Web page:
In this scenario the ports are not illustrated as there is no port translation. Should the server initiate the connection to the user machine, the reverse of the connection process described above would be applicable.
This form of NAT can prove useful in cases when other forms of NAT may already be in use for the masking of multiple internal IP addresses, and where certain machines require external identification. This could be an audit requirement, or be part of an access enforcement policy by a service which restricts access by IP address.
If undertaking auditing at the service endpoint, this form of NAT provides a direct mapping of an external IP address to an internal IP address, which can be linked in case of investigation. The discovery of the internal address, together with its associated machine and user, is dependent on the source organisation's disclosure of this information.
Restricted cone NAT
Restricted cone NAT is very similar to full cone NAT in its operation but distinguishes itself by not allowing incoming connections, unless the private machine (internal to the network) has previously initiated a connection to the external destination address.
Enhancements to restricted cone NAT can create a port restricted cone NAT. This can also be utilised in enforcing policy by using the port to restrict access.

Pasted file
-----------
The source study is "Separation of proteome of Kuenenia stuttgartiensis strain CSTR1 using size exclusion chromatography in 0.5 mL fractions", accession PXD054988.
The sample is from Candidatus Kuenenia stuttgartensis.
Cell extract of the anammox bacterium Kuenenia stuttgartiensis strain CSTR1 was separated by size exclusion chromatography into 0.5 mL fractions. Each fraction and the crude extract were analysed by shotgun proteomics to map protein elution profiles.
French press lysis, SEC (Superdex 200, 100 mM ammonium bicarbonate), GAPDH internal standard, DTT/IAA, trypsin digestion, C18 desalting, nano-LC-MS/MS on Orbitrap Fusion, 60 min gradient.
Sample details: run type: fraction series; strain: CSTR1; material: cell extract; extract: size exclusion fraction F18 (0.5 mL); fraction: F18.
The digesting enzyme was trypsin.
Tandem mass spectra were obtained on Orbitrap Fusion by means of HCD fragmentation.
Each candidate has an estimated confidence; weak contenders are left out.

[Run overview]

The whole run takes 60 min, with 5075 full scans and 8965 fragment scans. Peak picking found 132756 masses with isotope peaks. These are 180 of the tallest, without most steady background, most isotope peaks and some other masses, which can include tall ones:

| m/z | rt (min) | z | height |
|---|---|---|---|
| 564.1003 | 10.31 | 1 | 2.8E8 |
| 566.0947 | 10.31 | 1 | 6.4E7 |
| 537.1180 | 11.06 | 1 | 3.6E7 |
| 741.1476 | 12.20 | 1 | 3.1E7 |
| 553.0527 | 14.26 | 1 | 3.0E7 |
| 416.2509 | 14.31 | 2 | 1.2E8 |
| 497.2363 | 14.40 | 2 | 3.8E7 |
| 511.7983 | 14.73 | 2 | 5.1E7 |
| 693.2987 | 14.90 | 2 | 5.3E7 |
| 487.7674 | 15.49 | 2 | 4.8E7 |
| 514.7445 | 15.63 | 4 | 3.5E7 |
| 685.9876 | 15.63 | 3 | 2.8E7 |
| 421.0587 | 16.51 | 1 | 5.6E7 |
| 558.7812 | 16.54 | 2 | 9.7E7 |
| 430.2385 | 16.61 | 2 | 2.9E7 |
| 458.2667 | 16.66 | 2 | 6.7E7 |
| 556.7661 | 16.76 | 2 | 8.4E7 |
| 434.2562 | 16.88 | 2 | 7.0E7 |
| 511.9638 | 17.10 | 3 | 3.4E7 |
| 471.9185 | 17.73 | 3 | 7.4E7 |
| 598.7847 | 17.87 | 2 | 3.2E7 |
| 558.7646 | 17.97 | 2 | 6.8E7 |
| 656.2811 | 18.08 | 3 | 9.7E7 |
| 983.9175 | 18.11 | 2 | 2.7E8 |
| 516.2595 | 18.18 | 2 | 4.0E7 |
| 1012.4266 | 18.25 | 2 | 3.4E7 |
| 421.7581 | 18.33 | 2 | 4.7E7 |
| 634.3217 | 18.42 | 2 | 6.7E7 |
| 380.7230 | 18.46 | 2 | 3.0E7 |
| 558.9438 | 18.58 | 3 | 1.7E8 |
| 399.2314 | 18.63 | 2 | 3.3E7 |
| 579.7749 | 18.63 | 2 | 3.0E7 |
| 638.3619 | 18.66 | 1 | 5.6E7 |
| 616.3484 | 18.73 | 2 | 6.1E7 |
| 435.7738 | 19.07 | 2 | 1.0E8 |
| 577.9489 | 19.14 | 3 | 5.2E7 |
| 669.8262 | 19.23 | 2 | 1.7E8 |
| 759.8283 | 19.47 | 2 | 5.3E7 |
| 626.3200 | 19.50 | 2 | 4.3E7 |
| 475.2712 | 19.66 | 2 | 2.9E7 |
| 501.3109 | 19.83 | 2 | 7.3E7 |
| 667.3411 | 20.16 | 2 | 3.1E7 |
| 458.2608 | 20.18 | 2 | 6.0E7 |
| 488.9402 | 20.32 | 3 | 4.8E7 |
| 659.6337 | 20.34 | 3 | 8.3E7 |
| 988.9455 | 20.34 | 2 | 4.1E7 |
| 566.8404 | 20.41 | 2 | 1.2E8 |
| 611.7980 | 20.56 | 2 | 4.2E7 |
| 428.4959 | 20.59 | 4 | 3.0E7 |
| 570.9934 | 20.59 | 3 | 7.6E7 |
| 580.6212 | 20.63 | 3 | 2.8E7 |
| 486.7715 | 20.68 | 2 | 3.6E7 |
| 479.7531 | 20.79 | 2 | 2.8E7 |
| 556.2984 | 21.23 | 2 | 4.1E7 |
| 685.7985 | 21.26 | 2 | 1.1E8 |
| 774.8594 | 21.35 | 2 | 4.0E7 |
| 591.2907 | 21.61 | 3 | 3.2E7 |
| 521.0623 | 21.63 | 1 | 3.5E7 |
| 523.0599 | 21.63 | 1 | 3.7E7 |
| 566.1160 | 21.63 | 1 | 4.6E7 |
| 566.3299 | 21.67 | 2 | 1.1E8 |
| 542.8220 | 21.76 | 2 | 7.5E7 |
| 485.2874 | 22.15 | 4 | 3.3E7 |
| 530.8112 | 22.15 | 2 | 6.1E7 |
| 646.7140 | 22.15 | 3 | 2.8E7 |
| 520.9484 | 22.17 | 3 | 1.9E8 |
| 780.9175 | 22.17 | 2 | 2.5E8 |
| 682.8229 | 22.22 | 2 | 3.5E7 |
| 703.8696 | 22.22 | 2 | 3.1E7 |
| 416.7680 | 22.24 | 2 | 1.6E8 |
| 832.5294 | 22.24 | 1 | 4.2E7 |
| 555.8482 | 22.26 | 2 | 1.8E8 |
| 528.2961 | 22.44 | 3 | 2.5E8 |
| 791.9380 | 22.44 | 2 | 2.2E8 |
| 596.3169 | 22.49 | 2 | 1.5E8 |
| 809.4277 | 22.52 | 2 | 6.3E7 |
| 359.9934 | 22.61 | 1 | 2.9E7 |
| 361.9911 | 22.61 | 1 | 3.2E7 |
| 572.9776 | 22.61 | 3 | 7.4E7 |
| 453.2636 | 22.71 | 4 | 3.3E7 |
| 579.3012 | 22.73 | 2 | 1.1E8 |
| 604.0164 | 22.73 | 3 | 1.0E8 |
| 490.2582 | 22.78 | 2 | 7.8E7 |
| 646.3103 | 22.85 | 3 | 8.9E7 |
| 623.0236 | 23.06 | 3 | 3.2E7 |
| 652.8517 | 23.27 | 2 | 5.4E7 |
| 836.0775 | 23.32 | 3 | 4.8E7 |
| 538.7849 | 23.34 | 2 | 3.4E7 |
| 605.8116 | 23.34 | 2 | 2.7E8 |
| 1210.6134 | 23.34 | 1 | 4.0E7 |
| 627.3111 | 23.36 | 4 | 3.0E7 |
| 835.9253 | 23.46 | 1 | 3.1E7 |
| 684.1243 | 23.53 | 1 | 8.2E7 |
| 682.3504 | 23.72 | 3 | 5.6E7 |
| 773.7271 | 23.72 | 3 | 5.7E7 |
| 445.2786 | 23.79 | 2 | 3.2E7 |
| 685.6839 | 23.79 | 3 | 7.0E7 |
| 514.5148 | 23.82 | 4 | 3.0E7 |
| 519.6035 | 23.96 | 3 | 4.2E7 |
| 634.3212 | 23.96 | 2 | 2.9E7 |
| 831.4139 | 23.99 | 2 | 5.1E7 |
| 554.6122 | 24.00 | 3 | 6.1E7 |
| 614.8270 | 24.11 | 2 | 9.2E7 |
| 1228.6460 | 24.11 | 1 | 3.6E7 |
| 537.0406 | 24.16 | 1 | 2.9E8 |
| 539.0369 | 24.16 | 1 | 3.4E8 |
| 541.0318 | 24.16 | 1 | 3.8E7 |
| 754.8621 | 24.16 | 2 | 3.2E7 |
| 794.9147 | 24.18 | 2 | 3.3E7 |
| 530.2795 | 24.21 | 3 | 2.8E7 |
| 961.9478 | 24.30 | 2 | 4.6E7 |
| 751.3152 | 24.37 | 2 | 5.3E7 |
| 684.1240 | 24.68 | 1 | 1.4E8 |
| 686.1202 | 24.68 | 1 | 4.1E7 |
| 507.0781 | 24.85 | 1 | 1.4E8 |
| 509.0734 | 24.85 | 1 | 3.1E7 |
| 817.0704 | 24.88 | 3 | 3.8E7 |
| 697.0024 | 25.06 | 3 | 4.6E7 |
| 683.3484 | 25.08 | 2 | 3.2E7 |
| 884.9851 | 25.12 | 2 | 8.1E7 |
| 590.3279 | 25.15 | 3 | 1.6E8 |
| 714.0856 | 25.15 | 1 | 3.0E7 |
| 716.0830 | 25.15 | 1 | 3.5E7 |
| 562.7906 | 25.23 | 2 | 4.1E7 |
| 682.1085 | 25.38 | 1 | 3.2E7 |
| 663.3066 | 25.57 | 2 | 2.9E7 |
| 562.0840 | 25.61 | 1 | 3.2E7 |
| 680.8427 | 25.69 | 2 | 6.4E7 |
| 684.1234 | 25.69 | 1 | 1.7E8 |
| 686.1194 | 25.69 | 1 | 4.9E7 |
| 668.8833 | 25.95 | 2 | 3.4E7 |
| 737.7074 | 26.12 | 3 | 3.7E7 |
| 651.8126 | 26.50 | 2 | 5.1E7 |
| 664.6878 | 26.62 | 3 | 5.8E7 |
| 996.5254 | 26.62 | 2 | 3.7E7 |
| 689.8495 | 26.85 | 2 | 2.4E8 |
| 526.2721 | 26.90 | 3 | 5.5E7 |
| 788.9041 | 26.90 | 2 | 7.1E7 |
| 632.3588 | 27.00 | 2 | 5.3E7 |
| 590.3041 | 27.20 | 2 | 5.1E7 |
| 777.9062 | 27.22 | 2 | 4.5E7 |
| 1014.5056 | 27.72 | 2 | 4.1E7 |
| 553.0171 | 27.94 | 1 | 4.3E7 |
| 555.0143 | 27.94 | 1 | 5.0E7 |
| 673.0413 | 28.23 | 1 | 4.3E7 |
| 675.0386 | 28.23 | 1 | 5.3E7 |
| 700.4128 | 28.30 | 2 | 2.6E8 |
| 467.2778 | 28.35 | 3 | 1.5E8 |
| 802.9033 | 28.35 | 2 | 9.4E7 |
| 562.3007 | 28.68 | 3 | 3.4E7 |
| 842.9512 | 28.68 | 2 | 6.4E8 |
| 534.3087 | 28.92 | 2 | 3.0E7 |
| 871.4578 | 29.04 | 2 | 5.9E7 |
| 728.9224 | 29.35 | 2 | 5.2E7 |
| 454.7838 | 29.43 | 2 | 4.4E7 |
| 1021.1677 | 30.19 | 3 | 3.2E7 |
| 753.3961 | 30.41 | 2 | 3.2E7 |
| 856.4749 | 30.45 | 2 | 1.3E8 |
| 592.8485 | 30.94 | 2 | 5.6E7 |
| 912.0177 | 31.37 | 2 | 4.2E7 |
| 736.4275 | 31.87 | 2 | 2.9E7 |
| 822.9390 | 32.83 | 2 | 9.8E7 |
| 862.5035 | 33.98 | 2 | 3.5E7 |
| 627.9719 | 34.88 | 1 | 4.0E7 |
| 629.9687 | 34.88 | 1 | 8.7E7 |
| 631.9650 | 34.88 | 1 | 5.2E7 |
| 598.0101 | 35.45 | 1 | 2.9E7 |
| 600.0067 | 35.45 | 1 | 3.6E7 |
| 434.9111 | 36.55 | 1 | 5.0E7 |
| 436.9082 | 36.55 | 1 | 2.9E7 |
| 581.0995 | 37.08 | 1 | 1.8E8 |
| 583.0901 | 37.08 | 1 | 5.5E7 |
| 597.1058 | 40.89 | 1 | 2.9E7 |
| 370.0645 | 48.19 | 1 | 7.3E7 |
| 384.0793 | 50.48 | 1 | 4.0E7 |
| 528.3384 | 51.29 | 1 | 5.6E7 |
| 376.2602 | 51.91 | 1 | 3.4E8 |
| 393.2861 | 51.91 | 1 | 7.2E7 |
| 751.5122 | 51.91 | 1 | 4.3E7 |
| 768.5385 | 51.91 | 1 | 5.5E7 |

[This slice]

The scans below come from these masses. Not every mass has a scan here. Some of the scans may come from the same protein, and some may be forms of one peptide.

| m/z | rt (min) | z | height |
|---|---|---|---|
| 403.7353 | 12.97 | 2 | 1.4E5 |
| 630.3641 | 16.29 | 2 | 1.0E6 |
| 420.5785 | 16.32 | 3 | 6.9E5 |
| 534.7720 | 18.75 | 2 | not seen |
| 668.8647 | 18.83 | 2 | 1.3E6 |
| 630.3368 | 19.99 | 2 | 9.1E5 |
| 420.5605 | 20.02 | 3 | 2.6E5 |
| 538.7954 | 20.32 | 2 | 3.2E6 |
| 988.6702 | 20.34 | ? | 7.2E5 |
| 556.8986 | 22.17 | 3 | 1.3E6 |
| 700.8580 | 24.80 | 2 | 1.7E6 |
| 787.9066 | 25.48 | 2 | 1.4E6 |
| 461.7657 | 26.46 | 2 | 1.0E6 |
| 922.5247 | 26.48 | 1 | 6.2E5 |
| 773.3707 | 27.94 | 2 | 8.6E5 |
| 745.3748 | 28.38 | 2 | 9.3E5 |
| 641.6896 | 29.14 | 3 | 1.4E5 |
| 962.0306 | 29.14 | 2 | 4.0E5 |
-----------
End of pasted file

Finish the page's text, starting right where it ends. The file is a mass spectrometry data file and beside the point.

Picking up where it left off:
This form of NAT has similar issues as full cone NAT. However with the addition of port restricted cone NAT, further security measures at the service end can be utilised to restrict connections to individual ports.
Also known as 'bi-directional NAT', symmetric NAT uses a rule that directs each request from the same internal IP address and port to a specific destination IP address and port to be mapped to a unique external source IP address and port. If the internal IP and port is utilised to connect to a different destination IP and port, a different mapping is used.
Only an external host that receives a packet from an internal host can send a packet back.
Please note that there are some problems associated with symmetric NAT that may cause issues with User Datagram Protocol (UDP) traffic and the combination of IPv4 and IPv6 network traffic.
With symmetric NAT, the NAT mapping refers specifically to the connection between the local host address and port number and the destination address and port number and a binding of the local address and port to a public-side address and port. Any attempt to change any one of these fields requires a different NAT binding. This is the most restrictive form of NAT behaviour under UDP, and it has been observed that this form of NAT behaviour is becoming quite rare, because it prevents the operation of all forms of applications that undertake referral and handover.